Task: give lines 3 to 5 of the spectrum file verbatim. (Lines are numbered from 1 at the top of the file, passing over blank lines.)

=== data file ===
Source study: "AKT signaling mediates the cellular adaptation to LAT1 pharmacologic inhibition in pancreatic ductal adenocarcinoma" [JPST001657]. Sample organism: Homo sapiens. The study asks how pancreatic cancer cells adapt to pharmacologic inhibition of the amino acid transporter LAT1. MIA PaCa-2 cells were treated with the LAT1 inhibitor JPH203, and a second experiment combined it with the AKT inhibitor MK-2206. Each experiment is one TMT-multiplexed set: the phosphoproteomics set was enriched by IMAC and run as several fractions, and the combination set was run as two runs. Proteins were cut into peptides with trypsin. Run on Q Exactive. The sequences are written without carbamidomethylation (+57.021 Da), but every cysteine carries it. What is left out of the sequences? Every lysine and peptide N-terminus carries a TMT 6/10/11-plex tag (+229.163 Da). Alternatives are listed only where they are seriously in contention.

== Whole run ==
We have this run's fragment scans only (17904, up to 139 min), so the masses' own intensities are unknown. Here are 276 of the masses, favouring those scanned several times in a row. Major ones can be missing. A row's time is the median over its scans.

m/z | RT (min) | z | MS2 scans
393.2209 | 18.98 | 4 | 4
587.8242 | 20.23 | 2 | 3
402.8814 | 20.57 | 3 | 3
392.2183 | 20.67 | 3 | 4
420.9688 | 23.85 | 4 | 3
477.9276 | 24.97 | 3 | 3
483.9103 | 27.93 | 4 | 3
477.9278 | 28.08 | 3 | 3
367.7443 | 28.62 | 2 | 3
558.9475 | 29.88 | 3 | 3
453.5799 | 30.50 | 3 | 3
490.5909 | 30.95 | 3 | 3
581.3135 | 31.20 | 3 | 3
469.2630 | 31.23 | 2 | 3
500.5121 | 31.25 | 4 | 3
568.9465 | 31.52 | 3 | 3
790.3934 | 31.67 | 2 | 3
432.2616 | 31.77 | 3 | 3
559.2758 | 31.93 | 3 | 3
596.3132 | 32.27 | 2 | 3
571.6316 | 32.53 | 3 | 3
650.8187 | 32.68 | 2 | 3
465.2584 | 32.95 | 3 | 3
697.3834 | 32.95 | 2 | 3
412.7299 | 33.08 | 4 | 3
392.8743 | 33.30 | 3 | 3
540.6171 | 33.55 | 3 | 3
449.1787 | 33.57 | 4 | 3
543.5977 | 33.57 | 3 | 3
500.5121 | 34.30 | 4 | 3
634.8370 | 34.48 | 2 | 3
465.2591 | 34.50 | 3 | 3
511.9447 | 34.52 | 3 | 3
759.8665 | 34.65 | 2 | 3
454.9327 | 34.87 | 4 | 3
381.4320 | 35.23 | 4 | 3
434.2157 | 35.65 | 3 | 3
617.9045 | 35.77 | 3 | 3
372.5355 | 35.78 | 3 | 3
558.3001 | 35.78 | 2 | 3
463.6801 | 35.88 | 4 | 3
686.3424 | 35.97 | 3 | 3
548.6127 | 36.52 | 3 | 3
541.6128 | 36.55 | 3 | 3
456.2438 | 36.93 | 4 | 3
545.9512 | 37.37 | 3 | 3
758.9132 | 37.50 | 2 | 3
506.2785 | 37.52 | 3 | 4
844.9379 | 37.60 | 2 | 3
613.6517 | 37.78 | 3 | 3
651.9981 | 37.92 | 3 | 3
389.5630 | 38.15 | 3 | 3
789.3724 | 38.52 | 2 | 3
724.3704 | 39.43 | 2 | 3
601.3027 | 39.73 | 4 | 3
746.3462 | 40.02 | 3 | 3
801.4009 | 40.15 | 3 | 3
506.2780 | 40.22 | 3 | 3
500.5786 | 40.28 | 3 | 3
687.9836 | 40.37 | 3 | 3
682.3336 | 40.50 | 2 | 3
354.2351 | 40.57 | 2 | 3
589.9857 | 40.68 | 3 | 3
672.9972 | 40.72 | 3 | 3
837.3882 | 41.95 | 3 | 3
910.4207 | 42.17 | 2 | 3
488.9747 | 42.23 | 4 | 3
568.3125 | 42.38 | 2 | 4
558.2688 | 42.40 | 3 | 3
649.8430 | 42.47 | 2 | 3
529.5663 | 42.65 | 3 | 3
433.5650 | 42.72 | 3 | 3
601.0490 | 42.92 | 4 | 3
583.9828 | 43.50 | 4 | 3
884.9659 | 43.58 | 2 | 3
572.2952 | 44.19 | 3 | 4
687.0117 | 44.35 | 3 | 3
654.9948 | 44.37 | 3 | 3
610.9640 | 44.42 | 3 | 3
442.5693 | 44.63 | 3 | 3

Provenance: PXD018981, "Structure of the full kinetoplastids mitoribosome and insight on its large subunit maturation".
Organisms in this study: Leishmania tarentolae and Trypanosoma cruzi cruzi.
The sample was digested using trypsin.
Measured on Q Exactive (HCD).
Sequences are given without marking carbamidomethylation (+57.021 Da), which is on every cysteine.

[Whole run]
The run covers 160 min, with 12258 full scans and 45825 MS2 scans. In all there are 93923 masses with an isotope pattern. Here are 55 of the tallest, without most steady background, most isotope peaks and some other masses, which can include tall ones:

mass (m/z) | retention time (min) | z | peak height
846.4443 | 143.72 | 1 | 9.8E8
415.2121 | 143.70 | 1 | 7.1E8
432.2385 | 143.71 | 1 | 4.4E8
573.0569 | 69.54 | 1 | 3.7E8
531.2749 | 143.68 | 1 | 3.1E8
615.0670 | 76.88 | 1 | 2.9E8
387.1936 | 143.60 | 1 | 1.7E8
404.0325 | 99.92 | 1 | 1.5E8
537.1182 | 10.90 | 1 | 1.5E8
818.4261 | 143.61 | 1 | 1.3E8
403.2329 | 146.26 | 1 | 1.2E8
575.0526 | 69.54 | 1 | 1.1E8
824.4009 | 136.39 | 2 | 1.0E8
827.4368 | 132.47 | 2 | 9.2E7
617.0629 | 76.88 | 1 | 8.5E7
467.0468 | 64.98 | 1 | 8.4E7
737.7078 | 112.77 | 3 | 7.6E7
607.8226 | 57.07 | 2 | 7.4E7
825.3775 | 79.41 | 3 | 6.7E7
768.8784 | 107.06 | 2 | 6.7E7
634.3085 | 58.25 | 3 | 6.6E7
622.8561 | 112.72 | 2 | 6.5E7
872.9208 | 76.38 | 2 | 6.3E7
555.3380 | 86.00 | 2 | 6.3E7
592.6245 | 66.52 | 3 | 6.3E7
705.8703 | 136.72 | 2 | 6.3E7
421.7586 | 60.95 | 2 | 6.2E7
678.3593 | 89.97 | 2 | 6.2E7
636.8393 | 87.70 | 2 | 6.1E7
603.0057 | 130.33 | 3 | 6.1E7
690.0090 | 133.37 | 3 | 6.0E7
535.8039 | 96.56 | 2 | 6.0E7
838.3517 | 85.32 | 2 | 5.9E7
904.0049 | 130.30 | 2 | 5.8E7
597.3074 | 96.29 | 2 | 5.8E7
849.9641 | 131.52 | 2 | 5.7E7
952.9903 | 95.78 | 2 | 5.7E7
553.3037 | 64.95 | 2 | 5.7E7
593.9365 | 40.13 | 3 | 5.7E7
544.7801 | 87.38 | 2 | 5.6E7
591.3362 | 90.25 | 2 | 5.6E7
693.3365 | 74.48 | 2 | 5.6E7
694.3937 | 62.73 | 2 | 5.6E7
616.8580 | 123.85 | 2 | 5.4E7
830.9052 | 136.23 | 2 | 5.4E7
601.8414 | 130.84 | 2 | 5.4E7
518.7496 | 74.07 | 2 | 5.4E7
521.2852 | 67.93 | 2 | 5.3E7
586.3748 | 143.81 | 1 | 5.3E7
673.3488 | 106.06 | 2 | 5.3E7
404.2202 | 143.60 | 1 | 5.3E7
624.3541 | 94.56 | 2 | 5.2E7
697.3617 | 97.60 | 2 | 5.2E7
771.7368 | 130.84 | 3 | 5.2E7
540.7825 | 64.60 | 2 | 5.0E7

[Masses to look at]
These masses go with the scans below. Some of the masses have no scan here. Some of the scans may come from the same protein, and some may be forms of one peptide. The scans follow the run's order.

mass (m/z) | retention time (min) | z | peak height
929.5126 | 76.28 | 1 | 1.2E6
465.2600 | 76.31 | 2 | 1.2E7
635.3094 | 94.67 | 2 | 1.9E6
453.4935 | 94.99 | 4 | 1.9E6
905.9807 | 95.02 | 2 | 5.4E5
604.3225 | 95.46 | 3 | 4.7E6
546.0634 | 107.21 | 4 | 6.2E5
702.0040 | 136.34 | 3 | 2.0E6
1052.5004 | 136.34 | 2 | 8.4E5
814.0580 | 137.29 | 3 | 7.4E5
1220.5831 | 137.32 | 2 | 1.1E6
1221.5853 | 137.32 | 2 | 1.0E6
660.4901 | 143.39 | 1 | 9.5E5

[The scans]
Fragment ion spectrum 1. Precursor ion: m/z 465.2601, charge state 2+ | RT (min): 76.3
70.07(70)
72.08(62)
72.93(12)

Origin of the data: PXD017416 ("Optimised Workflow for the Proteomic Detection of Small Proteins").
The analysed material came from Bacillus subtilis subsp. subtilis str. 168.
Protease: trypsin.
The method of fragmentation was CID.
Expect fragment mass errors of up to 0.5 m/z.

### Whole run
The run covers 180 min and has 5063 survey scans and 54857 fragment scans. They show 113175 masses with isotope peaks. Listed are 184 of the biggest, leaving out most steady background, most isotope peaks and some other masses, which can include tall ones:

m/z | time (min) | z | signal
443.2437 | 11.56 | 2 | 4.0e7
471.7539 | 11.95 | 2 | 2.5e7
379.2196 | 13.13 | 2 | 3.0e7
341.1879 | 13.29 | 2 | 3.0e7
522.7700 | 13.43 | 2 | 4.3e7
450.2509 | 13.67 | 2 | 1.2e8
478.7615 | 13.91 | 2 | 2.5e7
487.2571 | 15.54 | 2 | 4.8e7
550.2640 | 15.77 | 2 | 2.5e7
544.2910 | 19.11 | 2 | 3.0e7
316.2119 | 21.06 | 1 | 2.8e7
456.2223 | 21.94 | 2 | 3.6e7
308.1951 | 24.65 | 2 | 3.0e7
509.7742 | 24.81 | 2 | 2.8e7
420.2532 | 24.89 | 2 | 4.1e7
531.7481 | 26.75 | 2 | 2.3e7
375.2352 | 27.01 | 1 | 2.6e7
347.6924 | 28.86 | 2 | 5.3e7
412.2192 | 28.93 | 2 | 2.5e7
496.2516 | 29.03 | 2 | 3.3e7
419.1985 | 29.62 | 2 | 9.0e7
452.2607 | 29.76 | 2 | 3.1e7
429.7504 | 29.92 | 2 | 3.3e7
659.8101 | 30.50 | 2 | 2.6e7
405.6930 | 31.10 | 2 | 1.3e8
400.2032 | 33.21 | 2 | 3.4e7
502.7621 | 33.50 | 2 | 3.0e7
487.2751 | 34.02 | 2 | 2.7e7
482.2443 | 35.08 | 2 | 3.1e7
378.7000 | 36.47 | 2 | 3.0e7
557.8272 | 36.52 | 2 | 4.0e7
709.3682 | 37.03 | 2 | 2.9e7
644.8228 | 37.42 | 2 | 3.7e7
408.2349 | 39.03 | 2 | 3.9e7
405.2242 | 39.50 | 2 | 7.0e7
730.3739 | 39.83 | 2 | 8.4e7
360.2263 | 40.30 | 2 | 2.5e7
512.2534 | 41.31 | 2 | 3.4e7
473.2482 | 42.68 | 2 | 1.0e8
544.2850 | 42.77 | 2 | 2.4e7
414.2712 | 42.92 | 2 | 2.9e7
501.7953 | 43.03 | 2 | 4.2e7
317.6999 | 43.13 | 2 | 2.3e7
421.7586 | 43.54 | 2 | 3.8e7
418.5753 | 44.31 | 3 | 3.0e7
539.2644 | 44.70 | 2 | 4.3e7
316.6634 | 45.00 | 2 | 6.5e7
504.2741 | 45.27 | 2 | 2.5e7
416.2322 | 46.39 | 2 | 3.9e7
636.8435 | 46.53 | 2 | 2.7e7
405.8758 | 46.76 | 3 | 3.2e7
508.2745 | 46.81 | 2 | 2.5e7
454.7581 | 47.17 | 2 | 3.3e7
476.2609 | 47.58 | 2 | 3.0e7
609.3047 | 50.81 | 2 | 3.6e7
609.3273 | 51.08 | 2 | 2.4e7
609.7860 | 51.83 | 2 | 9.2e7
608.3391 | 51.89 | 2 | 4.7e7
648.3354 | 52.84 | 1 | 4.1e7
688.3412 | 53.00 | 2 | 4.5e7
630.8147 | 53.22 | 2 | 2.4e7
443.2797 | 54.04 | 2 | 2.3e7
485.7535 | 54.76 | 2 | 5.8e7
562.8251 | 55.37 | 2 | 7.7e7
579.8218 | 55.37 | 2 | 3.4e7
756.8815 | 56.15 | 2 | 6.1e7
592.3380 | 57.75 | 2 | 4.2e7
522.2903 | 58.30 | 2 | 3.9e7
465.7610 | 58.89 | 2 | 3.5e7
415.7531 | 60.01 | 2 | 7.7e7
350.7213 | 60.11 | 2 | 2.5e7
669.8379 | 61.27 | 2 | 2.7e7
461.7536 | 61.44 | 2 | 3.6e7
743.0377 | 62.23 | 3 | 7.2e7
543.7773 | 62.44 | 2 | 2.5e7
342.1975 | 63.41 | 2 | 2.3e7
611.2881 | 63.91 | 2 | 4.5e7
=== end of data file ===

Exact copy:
We have this run's fragment scans only (17904, up to 139 min), so the masses' own intensities are unknown. Here are 276 of the masses, favouring those scanned several times in a row. Major ones can be missing. A row's time is the median over its scans.

m/z | RT (min) | z | MS2 scans
393.2209 | 18.98 | 4 | 4